St. Francis of Sales says that great virtues and fidelity in small things are like sugar and salt; sugar is more delicious, but of less frequent use, while salt enters into every article of our food.
Great virtues are rare; they are seldom needed, and when the occasion comes, we are prepared for it by everything which has preceded, excited by the greatness of the sacrifice, and sustained either by the brilliancy of the action in the eyes of others, or by self-complacency in our ability to do such wonderful things.
Small occasions, however, are unforeseen; they recur every moment, and place us incessantly in conflict with our pride, our sloth, our self-esteem, and our passions; they are calculated thoroughly to subdue our wills, and leave us no retreat. If we are faithful in them, nature will have no time to breathe, and must die to all her inclinations.
It is with piety as it is with our temporal goods; there is more danger from little expenses than from larger disbursements, and he who understands how to take care of what is insignificant, will soon accumulate a large fortune. Everything great owes its greatness to the small elements of which it is composed; he that loses nothing, will soon be rich.
Consider, on the other hand, that God does not so much regard our actions, as the motive of love from which they spring, and the pliability of our wills to his. Men judge our deeds by their outward appearance; with God, that which is most dazzling in the eyes of man, is of no account.
What he desires is a pure intention, a will ready for anything, and ever pliable in his hands, and an honest abandonment of self; and all this can be much more frequently manifested on small than on extraordinary occasions; there will also be much less danger from pride, and the trial will be far more searching.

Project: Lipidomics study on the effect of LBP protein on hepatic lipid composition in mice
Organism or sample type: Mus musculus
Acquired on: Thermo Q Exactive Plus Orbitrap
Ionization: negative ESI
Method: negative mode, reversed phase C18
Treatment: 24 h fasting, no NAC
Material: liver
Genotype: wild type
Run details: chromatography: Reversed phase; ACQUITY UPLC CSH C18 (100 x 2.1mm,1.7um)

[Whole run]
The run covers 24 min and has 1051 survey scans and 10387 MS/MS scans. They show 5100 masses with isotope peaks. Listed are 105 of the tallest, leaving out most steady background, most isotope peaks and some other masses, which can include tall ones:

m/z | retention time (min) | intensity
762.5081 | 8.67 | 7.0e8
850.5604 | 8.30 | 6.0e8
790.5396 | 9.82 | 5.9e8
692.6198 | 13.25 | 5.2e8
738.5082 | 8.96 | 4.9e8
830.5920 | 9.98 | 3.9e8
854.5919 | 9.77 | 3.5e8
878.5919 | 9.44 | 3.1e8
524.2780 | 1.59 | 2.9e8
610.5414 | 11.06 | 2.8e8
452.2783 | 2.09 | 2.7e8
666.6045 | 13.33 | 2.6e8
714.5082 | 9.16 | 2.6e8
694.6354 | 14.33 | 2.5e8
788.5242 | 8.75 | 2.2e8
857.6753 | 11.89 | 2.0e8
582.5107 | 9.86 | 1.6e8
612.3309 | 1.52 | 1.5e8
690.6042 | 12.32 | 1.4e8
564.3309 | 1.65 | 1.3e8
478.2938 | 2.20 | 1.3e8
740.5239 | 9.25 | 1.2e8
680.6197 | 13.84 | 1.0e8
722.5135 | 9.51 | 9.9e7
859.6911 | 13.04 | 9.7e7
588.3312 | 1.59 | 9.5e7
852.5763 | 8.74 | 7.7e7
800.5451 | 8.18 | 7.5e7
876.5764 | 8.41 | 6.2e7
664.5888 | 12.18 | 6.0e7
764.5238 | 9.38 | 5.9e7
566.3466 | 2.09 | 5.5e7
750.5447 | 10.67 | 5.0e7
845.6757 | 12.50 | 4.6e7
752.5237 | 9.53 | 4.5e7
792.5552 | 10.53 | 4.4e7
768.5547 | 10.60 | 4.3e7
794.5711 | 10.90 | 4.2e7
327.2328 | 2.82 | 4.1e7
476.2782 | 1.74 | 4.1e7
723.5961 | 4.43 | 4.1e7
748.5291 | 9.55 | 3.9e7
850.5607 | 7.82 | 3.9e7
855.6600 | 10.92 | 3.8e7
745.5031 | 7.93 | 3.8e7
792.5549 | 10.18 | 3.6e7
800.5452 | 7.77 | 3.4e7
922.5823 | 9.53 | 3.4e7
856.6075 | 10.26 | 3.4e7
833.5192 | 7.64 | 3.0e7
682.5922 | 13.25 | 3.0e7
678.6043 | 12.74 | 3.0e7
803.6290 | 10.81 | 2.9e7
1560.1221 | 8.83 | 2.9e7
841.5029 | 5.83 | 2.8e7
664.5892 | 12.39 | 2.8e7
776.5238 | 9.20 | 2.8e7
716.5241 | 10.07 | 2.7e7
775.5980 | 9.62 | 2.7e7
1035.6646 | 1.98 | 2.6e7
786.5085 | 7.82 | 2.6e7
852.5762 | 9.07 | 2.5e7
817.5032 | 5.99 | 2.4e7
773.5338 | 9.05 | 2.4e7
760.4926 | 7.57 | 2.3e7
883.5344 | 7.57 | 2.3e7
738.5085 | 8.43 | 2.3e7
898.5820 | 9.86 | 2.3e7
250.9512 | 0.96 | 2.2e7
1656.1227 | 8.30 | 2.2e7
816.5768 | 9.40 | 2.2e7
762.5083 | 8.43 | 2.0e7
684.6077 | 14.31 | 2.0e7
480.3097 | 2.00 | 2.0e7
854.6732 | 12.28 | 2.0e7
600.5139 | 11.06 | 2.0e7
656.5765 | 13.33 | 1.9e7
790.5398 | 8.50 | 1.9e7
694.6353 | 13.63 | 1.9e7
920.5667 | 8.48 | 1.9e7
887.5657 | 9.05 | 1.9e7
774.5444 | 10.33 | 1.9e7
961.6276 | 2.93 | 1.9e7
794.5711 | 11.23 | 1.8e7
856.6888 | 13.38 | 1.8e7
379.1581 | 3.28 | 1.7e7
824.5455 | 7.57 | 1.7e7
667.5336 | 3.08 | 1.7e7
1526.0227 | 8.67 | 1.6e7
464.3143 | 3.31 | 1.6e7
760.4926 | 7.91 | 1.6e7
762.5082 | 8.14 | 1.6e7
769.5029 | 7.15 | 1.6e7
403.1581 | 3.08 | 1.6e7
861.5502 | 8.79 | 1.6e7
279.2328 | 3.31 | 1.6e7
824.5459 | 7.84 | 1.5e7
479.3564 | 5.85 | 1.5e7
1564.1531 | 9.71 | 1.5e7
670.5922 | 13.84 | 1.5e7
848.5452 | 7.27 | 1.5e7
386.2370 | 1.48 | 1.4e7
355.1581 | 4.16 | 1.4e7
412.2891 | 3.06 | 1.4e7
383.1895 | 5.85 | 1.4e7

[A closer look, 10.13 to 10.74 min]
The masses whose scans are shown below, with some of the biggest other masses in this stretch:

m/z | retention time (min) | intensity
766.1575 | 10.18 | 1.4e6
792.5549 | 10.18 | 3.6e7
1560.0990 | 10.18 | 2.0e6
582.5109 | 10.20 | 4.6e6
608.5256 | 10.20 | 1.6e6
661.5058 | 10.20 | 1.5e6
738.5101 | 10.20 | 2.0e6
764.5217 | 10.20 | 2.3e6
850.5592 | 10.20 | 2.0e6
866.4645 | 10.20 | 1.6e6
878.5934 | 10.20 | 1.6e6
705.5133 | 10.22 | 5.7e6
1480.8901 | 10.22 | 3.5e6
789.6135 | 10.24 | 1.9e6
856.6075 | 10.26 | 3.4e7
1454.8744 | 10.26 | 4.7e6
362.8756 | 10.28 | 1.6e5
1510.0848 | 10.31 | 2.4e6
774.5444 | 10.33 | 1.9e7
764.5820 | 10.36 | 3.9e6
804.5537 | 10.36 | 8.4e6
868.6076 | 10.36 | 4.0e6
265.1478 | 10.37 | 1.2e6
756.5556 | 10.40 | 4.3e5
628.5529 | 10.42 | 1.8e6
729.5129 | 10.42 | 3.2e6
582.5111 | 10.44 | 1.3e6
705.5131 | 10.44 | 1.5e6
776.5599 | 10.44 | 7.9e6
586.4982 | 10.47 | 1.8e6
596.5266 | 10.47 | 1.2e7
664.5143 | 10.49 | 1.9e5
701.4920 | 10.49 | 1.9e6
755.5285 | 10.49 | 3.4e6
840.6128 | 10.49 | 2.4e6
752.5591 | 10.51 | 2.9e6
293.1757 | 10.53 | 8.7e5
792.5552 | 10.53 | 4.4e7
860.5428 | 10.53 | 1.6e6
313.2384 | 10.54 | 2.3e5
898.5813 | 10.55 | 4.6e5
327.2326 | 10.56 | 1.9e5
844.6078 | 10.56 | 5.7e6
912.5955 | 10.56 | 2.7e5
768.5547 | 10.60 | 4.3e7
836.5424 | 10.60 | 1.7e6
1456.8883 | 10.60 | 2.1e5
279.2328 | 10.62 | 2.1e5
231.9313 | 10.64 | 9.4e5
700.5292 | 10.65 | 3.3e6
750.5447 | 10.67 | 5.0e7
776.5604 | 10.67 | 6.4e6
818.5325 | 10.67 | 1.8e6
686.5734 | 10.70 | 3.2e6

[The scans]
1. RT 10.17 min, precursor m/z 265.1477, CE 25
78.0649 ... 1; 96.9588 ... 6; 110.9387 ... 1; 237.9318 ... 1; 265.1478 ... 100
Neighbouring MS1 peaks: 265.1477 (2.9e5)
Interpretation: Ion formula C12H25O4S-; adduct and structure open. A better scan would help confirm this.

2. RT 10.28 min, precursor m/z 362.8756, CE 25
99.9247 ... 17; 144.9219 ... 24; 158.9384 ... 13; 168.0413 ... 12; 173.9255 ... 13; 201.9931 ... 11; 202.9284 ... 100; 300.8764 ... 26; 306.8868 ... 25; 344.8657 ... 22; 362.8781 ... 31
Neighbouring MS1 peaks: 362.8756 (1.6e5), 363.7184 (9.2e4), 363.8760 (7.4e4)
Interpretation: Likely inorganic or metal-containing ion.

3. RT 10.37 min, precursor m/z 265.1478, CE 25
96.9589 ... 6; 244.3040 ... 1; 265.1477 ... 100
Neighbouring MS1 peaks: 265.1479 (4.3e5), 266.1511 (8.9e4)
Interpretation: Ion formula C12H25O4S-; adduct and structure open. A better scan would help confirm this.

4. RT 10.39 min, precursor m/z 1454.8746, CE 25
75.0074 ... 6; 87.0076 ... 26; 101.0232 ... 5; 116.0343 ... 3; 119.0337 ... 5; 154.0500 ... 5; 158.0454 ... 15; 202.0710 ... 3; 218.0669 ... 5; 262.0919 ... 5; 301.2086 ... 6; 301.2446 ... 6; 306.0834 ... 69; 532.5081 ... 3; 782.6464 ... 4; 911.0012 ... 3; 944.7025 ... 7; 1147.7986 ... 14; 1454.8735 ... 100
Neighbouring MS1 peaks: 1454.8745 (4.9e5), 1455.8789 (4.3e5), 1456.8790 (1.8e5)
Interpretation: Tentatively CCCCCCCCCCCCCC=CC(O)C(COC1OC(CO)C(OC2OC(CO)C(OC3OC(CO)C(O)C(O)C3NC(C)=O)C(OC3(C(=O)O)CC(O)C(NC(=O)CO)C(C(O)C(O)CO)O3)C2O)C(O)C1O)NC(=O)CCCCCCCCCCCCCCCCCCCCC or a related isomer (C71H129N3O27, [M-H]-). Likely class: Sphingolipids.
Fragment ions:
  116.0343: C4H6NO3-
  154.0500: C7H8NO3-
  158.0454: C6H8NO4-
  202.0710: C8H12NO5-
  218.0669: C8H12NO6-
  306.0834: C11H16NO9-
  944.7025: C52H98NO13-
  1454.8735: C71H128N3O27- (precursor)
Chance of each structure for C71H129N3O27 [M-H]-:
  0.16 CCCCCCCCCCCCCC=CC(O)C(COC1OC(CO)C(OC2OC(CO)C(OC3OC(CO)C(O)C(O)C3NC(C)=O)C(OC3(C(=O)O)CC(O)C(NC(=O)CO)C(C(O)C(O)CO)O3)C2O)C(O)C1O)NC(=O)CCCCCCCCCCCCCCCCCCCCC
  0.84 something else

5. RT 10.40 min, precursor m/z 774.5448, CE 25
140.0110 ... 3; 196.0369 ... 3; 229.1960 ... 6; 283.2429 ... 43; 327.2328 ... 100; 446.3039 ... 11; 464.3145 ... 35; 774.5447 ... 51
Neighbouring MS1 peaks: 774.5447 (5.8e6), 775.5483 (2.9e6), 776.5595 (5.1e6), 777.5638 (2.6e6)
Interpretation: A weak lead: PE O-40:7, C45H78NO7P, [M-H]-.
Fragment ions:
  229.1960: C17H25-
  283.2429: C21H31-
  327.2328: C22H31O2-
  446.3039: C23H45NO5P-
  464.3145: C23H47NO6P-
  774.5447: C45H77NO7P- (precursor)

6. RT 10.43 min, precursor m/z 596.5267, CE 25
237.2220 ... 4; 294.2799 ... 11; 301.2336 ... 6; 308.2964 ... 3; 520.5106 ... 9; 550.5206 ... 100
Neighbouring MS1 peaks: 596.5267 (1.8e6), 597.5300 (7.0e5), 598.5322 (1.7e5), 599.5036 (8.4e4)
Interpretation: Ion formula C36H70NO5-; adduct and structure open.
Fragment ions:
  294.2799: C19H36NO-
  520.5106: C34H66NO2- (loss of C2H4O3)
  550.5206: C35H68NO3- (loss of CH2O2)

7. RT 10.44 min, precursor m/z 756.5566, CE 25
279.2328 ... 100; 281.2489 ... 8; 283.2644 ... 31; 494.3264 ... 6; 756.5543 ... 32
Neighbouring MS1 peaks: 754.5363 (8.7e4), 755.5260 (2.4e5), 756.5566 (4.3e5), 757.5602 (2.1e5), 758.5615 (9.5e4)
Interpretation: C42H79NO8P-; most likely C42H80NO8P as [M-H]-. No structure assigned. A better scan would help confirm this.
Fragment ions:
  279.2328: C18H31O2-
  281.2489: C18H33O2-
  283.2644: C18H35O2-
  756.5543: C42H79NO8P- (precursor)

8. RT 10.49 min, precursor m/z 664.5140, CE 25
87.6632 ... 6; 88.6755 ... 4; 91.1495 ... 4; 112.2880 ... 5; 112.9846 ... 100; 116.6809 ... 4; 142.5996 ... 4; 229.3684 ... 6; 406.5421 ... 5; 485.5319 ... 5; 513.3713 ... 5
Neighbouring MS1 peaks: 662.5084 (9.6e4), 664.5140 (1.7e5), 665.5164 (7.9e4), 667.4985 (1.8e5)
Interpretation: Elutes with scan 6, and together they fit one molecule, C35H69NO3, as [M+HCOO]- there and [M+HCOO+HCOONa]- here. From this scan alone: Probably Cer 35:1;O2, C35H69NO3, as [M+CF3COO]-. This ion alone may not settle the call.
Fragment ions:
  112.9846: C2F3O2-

We are the more easily deceived about these small matters, in proportion as we imagine them to be innocent, and ourselves indifferent to them. Nevertheless, when God takes them away, we may easily recognize, in the pain of the deprivation, how excessive and inexcusable were both the use and the attachment. If we are in the habit of neglecting little things, we shall be constantly offending our families, our domestics, and the public. No one can well believe that our piety is sincere, when our behavior is loose and irregular in its little details. What ground have we for believing that we are ready to make the greatest sacrifices, when we daily fail in offering the least?
But the greatest danger of all consists in this, that by neglecting small matters, the soul becomes accustomed to unfaithfulness. We grieve the Holy Spirit, we return to ourselves, we think it a little thing to be wanting towards God. On the other hand, true love can see nothing small; everything that can either please or displease God, seems to be great; not that true love disturbs the soul with scruples, but it puts no limits to its faithfulness.
We are, as it were, drawn along by the love of God; we have no desire to do anything but what we do, and no will in respect to anything which we do not do. At the very moment when God is following the soul, relentlessly pursuing it into the smallest details, and seemingly depriving it of all its liberty, it finds itself in a large place, and enjoys a perfect peace in Him. Happy soul!
It is a small matter, say they; true, but it is of amazing consequence to you; it is a matter that you love well enough to refuse to give it up to God; a matter which you sneer at in words, that you may have a pretence to retain it; a small matter, but one that you withhold from your Maker, and which will prove your ruin.
Finally, judge by your own feelings. What would you think of a friend who owed everything to you, and who was willing from a sense of duty to serve you on those rare occasions which are called great, but who should manifest neither affection nor the least regard for your wishes in the common intercourse of life?
God will gradually make it pleasant and easy to you, for true love is obedient without constraint, and without strife or effort.
The Inner Life – Francois Fenelon